Nicola's follow-up story

The text below was written by Nicola in October 2012. It provides an early account of her illness and what has happened to her in the years since receiving Campath-1H. Her account is highly personal and not necessarily reflective of the experiences of other patients who took the drug.

This photograph was taken of Nicola together with Geoff Hale in October 1995, five years after her first treatment with Campath-1H. It shows Nicola switching on a fermentor during a ceremony to mark the official opening of the new TAC building in Oxford. Credit: Geoff Hale.

It has been almost 28 years now since I first became unwell with what was eventually diagnosed as being a rare form of systemic T-cell lymphocytic polyarthritis, systemic vasculitis, and Raynauld’s Disease.

Having been transferred from three different hospitals in an effort to diagnose and treat this devastating disease, it wasn’t until I met Dr Martin Lockwood at Addenbrooke’s Hospital in Cambridge at a very poorly stage in my life, that I was eventually given [Campath-1G]. The drug not only saved my life, but changed my life completely. Since then I have received the humanised version [of the drug] Campath 1H, and subsequently trialled various other monoclonal antibodies, which have been my saviour.

However, I went on to develop antibodies against Campath-1H, and now cannot have it any more, which was a huge blow to us all. We tried using plasmapheresis to combat the huge immune response that was causing so many problems, but alas, to no great benefit. That said, I can still say that my disease has completely altered ever since the use of monoclonals, and I am pleased to say that my disease is much less angry and aggressive than it once was.

I have since been able to have my hips and knees replaced, approximately 10 years ago. It made a remarkable difference to my life, as I had become chair and bed bound up until then. I have also had hand and wrist operations, and all in all, I am much improved both physically, mentally, and pain wise, thanks to monoclonal antibodies and surgery.

Devastatingly, Dr Martin Lockwood lost his life a few years ago, and for a few years thereafter, no treatments lived up to expectations given by Campath. However, fortunately for me, Dr David Jayne has fought hard to get me included in drug trials, and once again I have been lucky enough to respond miraculously to yet another treatment, called tocilizumab. Thanks to the head start given by the initial monoclonals, tocilizumab has proved a major breakthrough, and once again I have been given the chance of a much improved lifestyle. In fact, it is so improved that I have been able to move out from living with my parents, who nursed, supported, and cared for me for 40 years, and I now live in an adapted bungalow with my new husband of just 1 year 7 months.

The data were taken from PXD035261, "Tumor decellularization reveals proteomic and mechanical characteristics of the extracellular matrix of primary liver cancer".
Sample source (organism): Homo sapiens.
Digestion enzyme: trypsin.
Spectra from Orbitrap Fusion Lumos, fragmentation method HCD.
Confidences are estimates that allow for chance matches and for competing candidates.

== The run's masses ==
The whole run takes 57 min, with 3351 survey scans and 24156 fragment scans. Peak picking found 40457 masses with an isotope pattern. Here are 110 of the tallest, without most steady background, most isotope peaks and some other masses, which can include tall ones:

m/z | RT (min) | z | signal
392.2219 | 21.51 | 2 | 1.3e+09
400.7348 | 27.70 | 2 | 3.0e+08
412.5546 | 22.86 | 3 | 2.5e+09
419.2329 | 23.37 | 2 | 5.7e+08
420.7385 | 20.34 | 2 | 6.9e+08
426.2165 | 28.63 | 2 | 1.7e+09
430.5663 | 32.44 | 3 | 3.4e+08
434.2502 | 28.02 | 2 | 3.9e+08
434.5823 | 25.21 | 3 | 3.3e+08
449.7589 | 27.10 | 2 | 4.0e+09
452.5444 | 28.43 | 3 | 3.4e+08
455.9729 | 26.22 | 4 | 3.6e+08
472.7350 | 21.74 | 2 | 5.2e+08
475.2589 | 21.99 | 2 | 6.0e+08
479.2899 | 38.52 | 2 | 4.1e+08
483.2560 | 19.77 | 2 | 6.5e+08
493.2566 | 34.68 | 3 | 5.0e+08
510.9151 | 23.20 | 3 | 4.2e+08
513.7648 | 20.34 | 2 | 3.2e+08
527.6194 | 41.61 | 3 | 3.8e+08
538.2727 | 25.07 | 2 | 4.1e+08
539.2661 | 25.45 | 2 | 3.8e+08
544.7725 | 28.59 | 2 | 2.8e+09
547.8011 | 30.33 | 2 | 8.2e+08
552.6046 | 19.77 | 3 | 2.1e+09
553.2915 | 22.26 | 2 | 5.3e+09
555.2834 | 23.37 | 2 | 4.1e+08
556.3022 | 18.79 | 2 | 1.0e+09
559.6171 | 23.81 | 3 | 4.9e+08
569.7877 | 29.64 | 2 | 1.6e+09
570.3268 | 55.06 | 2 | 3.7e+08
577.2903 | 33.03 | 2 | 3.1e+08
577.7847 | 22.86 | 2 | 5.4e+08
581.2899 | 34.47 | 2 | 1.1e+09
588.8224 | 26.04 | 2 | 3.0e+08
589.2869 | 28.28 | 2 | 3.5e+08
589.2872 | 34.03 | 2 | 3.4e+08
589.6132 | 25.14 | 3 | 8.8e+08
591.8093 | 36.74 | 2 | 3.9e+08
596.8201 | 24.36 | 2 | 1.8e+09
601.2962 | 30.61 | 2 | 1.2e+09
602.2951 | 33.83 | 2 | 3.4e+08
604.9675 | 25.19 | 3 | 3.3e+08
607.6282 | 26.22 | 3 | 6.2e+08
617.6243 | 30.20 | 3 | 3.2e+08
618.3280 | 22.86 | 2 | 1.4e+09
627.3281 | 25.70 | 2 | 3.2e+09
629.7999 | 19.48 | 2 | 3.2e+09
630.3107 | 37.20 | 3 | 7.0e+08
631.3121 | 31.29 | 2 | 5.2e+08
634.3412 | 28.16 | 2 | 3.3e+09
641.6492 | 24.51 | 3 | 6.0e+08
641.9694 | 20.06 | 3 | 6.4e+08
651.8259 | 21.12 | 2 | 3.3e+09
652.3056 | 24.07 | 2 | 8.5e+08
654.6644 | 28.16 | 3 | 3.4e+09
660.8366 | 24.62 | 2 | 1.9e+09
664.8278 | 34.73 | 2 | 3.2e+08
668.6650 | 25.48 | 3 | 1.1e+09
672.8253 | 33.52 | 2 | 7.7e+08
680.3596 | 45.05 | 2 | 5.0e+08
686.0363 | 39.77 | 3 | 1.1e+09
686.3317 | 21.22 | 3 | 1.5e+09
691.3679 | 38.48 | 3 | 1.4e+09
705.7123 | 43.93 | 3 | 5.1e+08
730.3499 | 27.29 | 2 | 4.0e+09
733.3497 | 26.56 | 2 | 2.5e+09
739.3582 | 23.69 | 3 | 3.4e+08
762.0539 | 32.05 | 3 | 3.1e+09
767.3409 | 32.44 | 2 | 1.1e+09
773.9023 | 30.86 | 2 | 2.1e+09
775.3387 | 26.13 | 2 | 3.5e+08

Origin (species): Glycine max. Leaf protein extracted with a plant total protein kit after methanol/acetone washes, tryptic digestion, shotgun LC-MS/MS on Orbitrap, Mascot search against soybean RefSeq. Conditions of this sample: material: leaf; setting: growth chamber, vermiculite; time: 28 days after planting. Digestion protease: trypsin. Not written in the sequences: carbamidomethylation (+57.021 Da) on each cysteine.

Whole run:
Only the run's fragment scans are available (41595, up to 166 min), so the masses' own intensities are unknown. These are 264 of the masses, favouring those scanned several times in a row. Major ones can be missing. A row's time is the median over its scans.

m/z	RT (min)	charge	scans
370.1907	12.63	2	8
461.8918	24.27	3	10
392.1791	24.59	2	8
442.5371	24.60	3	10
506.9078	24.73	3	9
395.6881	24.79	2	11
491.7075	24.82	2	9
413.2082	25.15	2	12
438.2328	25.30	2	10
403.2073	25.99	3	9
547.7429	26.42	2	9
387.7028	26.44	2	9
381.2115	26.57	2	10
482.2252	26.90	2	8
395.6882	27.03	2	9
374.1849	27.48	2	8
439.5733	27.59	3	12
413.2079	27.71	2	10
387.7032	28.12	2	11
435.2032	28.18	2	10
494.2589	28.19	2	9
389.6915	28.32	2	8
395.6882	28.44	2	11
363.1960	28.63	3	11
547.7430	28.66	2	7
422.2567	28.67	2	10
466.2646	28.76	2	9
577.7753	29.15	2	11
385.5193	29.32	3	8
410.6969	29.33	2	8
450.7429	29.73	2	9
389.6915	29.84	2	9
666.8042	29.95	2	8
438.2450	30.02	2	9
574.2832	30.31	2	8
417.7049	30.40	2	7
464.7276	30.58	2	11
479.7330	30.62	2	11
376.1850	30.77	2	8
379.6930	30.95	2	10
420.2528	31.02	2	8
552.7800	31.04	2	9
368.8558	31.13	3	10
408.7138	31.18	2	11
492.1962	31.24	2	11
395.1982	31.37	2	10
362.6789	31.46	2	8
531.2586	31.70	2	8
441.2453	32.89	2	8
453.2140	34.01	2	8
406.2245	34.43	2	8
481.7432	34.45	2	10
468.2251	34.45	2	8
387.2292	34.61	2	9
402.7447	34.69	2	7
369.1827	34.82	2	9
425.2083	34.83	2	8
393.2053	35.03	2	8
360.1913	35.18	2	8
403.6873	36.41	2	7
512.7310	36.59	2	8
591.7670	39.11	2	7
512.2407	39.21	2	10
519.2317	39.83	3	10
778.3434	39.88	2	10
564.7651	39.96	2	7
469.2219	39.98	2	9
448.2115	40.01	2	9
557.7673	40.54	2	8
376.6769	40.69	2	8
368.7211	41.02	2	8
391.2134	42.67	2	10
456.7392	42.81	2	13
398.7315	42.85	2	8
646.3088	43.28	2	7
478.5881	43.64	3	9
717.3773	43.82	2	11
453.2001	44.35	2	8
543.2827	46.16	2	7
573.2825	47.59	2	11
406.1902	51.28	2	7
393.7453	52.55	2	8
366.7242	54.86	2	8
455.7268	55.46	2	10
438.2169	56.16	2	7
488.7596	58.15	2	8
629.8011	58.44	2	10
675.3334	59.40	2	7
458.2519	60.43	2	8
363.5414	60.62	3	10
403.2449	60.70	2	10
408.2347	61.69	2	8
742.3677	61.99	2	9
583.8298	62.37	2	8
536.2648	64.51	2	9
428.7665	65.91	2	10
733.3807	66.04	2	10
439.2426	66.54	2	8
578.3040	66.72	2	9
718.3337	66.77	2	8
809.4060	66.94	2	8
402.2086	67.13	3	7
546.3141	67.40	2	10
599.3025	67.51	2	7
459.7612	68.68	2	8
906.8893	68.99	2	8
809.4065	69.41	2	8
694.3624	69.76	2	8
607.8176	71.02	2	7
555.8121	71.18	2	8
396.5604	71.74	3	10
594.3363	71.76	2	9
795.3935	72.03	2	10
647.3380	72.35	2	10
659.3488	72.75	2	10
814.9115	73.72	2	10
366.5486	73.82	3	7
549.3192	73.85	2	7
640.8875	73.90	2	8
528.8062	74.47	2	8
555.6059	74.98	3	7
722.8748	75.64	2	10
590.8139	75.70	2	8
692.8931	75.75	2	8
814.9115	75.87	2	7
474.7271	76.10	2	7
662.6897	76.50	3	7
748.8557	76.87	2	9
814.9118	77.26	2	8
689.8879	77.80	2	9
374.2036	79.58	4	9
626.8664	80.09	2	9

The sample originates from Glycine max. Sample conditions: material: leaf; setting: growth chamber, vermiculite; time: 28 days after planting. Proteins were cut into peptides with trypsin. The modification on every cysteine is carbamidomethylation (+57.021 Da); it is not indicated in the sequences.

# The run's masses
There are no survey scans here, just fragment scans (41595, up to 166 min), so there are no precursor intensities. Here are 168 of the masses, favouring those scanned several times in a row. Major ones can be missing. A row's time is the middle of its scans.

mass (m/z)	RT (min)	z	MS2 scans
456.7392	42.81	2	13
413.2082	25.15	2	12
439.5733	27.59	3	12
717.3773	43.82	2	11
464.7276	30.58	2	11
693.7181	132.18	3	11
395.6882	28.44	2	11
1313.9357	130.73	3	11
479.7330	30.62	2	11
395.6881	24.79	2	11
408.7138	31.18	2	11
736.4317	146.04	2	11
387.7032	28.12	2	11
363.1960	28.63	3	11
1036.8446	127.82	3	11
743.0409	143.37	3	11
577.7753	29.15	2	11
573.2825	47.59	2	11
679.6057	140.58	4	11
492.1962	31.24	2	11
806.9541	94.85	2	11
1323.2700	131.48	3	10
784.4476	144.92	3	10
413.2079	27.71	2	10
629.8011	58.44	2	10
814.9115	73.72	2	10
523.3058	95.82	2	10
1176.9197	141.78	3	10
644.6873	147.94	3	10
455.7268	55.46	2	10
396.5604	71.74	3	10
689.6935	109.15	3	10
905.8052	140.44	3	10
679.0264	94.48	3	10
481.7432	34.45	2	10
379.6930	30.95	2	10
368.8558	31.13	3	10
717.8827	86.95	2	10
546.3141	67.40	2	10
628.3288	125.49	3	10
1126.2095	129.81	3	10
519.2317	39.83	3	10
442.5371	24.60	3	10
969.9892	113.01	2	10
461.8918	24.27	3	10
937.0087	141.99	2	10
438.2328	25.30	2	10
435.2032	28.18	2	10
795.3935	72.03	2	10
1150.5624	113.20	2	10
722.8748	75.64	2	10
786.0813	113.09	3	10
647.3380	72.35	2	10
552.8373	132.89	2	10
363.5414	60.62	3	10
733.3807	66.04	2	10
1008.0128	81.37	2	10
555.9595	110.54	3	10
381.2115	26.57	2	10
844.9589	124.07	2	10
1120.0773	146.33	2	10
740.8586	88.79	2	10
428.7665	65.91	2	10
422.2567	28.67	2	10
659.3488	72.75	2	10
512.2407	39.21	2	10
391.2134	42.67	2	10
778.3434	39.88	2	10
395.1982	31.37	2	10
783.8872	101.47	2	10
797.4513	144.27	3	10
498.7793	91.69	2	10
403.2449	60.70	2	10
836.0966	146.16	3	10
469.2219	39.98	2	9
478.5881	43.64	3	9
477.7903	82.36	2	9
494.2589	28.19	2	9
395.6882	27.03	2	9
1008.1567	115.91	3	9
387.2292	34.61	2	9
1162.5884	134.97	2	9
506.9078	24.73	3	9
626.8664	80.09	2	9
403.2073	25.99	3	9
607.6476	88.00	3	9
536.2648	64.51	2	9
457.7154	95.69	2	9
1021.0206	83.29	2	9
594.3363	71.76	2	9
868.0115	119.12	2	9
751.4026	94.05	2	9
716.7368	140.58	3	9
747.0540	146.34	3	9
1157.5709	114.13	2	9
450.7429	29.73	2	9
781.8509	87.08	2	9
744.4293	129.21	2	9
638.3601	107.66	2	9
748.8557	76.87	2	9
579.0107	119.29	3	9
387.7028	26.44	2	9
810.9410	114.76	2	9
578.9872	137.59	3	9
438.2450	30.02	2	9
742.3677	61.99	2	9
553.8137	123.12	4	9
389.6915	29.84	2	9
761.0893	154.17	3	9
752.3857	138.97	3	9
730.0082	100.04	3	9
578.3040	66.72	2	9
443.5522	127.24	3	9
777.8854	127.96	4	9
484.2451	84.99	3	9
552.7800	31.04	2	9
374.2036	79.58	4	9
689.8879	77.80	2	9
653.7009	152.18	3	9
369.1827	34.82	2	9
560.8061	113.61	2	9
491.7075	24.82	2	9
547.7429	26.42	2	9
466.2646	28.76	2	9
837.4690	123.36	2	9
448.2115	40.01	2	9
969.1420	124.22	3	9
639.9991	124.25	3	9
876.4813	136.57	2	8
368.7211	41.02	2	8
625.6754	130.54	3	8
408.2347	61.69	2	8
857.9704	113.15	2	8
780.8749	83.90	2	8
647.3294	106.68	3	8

I still need the use of a wheelchair much of the time due to the damage done to my ankle joints and feet, and require continual nursing care throughout the day time, as the polyarthritis has damaged all of my joints so that I cannot manage to live independently. I also suffer a lot of pain, and require pain killing injections most of the time.

However, my nurses are fantastic, as are my family and husband, and their care, love and support help me to get through and enjoy what is now the most independent part of my life, where I am no longer restricted to bed most of the time, or indeed hospitalised to the extent that I once was. For this I am truly grateful to both my doctors, current and of old, and to all of the scientists behind the scenes who have worked towards developing such amazing therapies which I hope will benefit others as much as they benefit me.

I have since developed type AA Amyloidosis due to years of high inflammatory markers present in my blood, and am now in chronic renal failure, having haemo dialysis three times a week, which will continue for as long as it is necessary. I received a live kidney donation from my Father in January of this year, but alas my immune system wouldn’t accept the graft, and I lost the kidney. However, I am now being considered for home dialysis, which will prove beneficial to both my health, and my lifestyle, and I also live in the continued hope that I may be considered for transplant once more in the future, when my husband will be a considered as a potential donor, as he has proved an excellent match in the past. Fingers crossed this will have a better chance of success, and I will go on to share my story for a lot of years to come.

Written in Memory of Dr Martin Lockwood

With specific thanks to:

  • Professor Herman Waldmann
  • Professor Geoff Hale
  • Dr David Jayne
  • Professor John Isaacs
  • Dr Adrian Crisp
  • The late Dr Martin Lockwood
  • The late Dr Barbara Ansell
  • My parents
  • My sister and brother-in-law
  • My husband Matthew
  • My nurses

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